“In my own opinion, a two-day event works well. It allows us to get more races in, which in turn means more fans around the world could get the chance to see us. The cons, which I don’t know if they’re cons – that’s for Formula 1 to look into it, its for the promoters, as a Friday gives more possibilities to get fans in. Financially it’s a good day for them. I don’t know all these things as I’m not involved in them, but on the sheer practical side of going racing, I have nothing against two-day events. Maybe some events we go to we could put on a Thursday and Friday test – we can make something out like we do with pre-season testing and the broadcasting of that. These are just ideas, I don’t know if they make sense but maybe we should look into that.” 

 

Looking at the positives from the Eifel Grand Prix weekend - the team was one-deleted lap time away from landing both cars in Q2 in qualifying, with Kevin ultimately making it into Q2 for the fourth time in 2020, and Romain’s ninth place effort in the race delivered his first points of the season. In a year where the challenges are obvious, how much of a boost to the team are those performances and how can you capitalize on them moving forward down the home stretch? 

“For sure, the time disqualification for Romain in qualifying was disappointing because it was very close, but in the end very close was also over the limit. It would have been fantastic to have both cars in Q2, but at the moment we are happy with one. Finishing ninth in the race, it was the boost we need at the moment. It lifts everybody’s spirit. We keep on showing what we can do in a challenging year with a car that’s not performing as we want it. We always try to squeeze every little bit out of it. This comes at the right time as there is not so many races left anymore. Knowing that we can do it, everybody will put that little extra effort in to try to make it happen again. It’s actually a great feeling to again score some points. When you get them all the time you don’t realize it anymore. Given we’ve only had them twice this year, it’s quite a high.”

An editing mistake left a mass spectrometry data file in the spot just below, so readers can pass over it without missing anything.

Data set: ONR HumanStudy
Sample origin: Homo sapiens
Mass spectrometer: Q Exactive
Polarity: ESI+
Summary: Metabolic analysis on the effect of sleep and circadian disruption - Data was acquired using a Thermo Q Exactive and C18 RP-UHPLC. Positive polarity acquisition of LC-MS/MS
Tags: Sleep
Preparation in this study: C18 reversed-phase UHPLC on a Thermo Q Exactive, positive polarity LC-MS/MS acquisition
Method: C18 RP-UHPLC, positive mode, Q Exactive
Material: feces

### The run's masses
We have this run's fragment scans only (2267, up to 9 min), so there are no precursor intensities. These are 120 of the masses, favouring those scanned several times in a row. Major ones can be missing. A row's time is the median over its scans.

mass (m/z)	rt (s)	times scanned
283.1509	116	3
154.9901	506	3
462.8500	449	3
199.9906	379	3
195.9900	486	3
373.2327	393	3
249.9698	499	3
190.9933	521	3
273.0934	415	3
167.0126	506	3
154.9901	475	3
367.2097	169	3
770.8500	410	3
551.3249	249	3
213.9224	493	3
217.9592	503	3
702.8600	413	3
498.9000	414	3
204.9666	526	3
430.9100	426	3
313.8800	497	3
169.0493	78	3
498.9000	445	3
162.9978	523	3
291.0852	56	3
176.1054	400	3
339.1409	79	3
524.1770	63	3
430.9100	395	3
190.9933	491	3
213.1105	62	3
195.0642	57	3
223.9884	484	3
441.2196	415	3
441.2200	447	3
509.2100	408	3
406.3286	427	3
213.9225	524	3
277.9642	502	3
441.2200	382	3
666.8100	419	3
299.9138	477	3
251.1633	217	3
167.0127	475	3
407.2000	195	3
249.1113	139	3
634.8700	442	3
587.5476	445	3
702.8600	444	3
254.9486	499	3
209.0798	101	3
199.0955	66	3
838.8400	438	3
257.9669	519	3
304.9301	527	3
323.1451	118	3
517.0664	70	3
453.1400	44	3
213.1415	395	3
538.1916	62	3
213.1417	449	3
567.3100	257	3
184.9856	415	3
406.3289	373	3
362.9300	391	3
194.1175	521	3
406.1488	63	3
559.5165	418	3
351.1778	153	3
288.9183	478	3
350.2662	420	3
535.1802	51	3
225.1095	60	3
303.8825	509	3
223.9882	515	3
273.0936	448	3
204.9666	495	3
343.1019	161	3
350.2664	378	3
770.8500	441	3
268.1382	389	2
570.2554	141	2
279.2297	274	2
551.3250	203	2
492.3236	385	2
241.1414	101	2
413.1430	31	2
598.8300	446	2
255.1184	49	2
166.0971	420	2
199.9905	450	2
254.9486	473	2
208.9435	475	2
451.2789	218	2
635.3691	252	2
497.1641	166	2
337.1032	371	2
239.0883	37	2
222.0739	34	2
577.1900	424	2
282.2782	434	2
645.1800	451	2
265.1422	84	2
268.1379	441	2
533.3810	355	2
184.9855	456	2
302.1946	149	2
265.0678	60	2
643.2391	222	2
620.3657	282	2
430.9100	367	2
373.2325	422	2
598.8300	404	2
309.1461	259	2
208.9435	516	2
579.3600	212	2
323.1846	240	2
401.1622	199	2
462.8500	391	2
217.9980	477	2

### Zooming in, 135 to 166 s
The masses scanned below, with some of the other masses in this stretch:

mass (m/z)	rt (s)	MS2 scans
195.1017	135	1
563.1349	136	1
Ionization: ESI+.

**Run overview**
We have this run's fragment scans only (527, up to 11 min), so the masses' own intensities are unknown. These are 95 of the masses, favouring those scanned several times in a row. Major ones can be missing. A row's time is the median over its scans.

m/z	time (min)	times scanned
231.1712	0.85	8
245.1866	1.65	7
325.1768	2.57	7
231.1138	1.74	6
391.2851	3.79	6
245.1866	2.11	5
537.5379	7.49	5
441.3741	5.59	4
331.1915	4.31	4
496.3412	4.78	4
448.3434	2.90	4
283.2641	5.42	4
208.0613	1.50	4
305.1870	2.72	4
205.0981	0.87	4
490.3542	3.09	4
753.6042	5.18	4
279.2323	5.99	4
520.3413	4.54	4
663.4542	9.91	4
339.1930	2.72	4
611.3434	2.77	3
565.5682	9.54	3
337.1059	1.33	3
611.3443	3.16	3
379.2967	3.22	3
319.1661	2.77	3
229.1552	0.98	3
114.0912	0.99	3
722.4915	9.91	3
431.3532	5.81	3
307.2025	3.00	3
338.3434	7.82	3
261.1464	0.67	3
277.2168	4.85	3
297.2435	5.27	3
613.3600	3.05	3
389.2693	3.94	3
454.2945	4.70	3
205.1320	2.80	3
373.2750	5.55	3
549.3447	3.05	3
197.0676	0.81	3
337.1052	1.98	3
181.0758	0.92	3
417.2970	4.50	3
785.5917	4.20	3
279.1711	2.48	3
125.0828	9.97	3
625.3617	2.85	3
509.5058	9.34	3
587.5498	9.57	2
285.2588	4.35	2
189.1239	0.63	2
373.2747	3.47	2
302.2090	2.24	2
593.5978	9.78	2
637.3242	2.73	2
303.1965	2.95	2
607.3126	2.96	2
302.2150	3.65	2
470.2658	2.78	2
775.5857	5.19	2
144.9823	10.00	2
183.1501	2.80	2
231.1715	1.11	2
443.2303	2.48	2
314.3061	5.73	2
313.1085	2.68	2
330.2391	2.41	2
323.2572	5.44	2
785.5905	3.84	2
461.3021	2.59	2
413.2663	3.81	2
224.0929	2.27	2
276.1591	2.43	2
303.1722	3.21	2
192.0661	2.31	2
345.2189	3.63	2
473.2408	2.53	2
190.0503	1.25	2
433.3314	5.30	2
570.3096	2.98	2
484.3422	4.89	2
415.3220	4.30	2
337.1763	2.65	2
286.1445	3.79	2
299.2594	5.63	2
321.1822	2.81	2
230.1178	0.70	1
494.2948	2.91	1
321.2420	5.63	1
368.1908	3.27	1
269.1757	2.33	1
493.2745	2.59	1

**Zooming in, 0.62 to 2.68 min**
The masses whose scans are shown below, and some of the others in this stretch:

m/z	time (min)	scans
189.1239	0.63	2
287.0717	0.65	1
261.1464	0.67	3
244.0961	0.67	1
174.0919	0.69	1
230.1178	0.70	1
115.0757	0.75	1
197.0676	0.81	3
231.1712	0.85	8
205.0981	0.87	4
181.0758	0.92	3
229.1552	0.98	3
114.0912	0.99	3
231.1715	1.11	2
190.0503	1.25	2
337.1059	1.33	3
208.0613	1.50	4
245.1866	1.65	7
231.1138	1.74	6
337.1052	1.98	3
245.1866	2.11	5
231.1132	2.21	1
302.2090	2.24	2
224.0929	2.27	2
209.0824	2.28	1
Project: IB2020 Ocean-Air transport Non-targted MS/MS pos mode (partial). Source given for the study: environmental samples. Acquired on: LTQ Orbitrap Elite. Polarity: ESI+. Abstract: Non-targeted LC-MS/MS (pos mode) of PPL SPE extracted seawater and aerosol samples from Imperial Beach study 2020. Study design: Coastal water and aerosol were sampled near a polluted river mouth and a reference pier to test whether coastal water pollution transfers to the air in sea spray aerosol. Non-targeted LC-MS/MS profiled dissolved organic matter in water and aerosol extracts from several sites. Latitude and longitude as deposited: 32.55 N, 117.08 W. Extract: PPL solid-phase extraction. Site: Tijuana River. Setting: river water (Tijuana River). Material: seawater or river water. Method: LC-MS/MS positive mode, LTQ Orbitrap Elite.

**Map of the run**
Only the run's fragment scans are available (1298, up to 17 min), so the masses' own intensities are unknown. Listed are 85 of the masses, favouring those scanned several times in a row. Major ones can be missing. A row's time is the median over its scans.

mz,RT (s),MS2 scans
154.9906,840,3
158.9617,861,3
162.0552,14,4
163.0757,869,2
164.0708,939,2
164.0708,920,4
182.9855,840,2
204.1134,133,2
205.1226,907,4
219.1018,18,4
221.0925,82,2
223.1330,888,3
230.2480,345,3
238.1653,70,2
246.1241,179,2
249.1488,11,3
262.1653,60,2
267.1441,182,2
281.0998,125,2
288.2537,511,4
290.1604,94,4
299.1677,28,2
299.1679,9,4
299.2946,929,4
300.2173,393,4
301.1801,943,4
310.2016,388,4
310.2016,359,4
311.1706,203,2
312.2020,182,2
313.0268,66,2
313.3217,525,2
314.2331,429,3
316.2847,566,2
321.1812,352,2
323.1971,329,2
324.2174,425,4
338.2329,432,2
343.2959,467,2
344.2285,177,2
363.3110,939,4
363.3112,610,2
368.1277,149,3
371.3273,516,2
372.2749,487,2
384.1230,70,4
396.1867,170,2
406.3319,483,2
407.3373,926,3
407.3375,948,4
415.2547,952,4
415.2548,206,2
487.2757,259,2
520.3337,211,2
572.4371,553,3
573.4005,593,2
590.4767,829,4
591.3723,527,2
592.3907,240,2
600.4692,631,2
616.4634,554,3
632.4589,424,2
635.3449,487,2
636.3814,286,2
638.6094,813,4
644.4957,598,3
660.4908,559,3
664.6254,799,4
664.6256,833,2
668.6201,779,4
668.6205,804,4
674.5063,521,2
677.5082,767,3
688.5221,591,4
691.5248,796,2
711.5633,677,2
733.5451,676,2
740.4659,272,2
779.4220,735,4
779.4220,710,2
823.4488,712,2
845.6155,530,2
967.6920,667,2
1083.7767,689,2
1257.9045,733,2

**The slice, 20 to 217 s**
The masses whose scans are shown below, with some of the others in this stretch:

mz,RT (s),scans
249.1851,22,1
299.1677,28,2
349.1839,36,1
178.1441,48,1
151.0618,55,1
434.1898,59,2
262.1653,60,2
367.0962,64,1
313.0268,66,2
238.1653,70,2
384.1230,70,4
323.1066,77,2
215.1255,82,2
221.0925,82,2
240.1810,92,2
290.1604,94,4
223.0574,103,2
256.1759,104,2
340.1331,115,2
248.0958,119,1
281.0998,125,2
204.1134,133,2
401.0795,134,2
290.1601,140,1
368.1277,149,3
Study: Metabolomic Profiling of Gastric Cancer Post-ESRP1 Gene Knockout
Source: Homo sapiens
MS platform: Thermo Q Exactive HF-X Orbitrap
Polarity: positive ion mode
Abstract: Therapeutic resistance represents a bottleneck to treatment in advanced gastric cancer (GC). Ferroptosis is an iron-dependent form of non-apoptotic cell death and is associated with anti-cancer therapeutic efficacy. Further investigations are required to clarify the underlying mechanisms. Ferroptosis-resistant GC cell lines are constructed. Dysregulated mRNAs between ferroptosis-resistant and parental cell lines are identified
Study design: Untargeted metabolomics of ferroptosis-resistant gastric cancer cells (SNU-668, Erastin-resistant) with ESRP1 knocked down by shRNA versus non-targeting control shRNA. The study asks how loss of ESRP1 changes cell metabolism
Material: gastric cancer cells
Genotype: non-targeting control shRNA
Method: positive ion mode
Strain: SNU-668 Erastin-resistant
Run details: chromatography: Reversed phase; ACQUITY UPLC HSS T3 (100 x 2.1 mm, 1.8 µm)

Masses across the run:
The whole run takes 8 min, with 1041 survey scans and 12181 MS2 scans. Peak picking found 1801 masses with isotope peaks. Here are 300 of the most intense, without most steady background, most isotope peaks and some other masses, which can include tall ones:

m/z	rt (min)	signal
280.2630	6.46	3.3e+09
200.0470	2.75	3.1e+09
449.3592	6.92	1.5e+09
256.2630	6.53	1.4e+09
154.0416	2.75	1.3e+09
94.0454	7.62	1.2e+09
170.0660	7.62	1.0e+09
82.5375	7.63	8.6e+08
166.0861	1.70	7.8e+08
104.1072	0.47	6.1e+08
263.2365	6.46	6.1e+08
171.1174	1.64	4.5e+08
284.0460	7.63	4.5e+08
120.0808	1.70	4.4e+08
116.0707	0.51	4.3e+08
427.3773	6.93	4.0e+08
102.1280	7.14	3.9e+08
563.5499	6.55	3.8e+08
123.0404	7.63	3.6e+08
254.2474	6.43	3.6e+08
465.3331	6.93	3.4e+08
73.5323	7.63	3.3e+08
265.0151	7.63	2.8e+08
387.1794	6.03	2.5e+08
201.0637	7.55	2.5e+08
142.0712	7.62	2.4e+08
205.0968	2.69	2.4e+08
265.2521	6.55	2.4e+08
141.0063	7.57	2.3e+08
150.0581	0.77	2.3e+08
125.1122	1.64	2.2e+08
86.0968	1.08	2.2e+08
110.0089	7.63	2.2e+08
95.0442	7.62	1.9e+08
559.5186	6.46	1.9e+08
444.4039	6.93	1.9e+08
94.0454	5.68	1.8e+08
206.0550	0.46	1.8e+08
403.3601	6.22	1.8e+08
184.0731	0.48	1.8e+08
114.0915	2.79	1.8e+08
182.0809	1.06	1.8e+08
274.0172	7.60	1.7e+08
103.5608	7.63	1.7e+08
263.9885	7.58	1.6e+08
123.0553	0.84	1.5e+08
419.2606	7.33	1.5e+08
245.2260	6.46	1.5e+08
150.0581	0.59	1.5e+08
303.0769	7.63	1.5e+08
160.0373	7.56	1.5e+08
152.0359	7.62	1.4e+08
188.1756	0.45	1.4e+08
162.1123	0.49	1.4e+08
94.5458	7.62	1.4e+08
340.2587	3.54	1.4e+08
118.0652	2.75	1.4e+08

The Portuguese Grand Prix is perhaps the biggest unknown of the season as it marks Formula 1’s race debut at the Autodromo Internacional do Algarve. From what you’ve been briefed with regards to simulator feedback etc what are your expectations for the team heading into the weekend? Will the layout of the circuit be more favourable to the characteristics of the VF-20?

“I think this year, with the exception of the high-speed tracks like Monza and Spa, the rest of the circuits are very similar. As long as we don’t have really long straights, the car is just where we are – and that’s not in our best year. In general, I quite like the challenge of having a new track and the opportunity to learn new things. It looks like in those circumstances we perform better. With more unknowns there are more things we bring to the table which can help us. We don’t have the resources of the bigger teams and the experience of having been at circuits for many years. Every new race track has new challenges, and it seems like with the new challenges – our guys react pretty quickly. Let’s hope this happens also in Portimao.”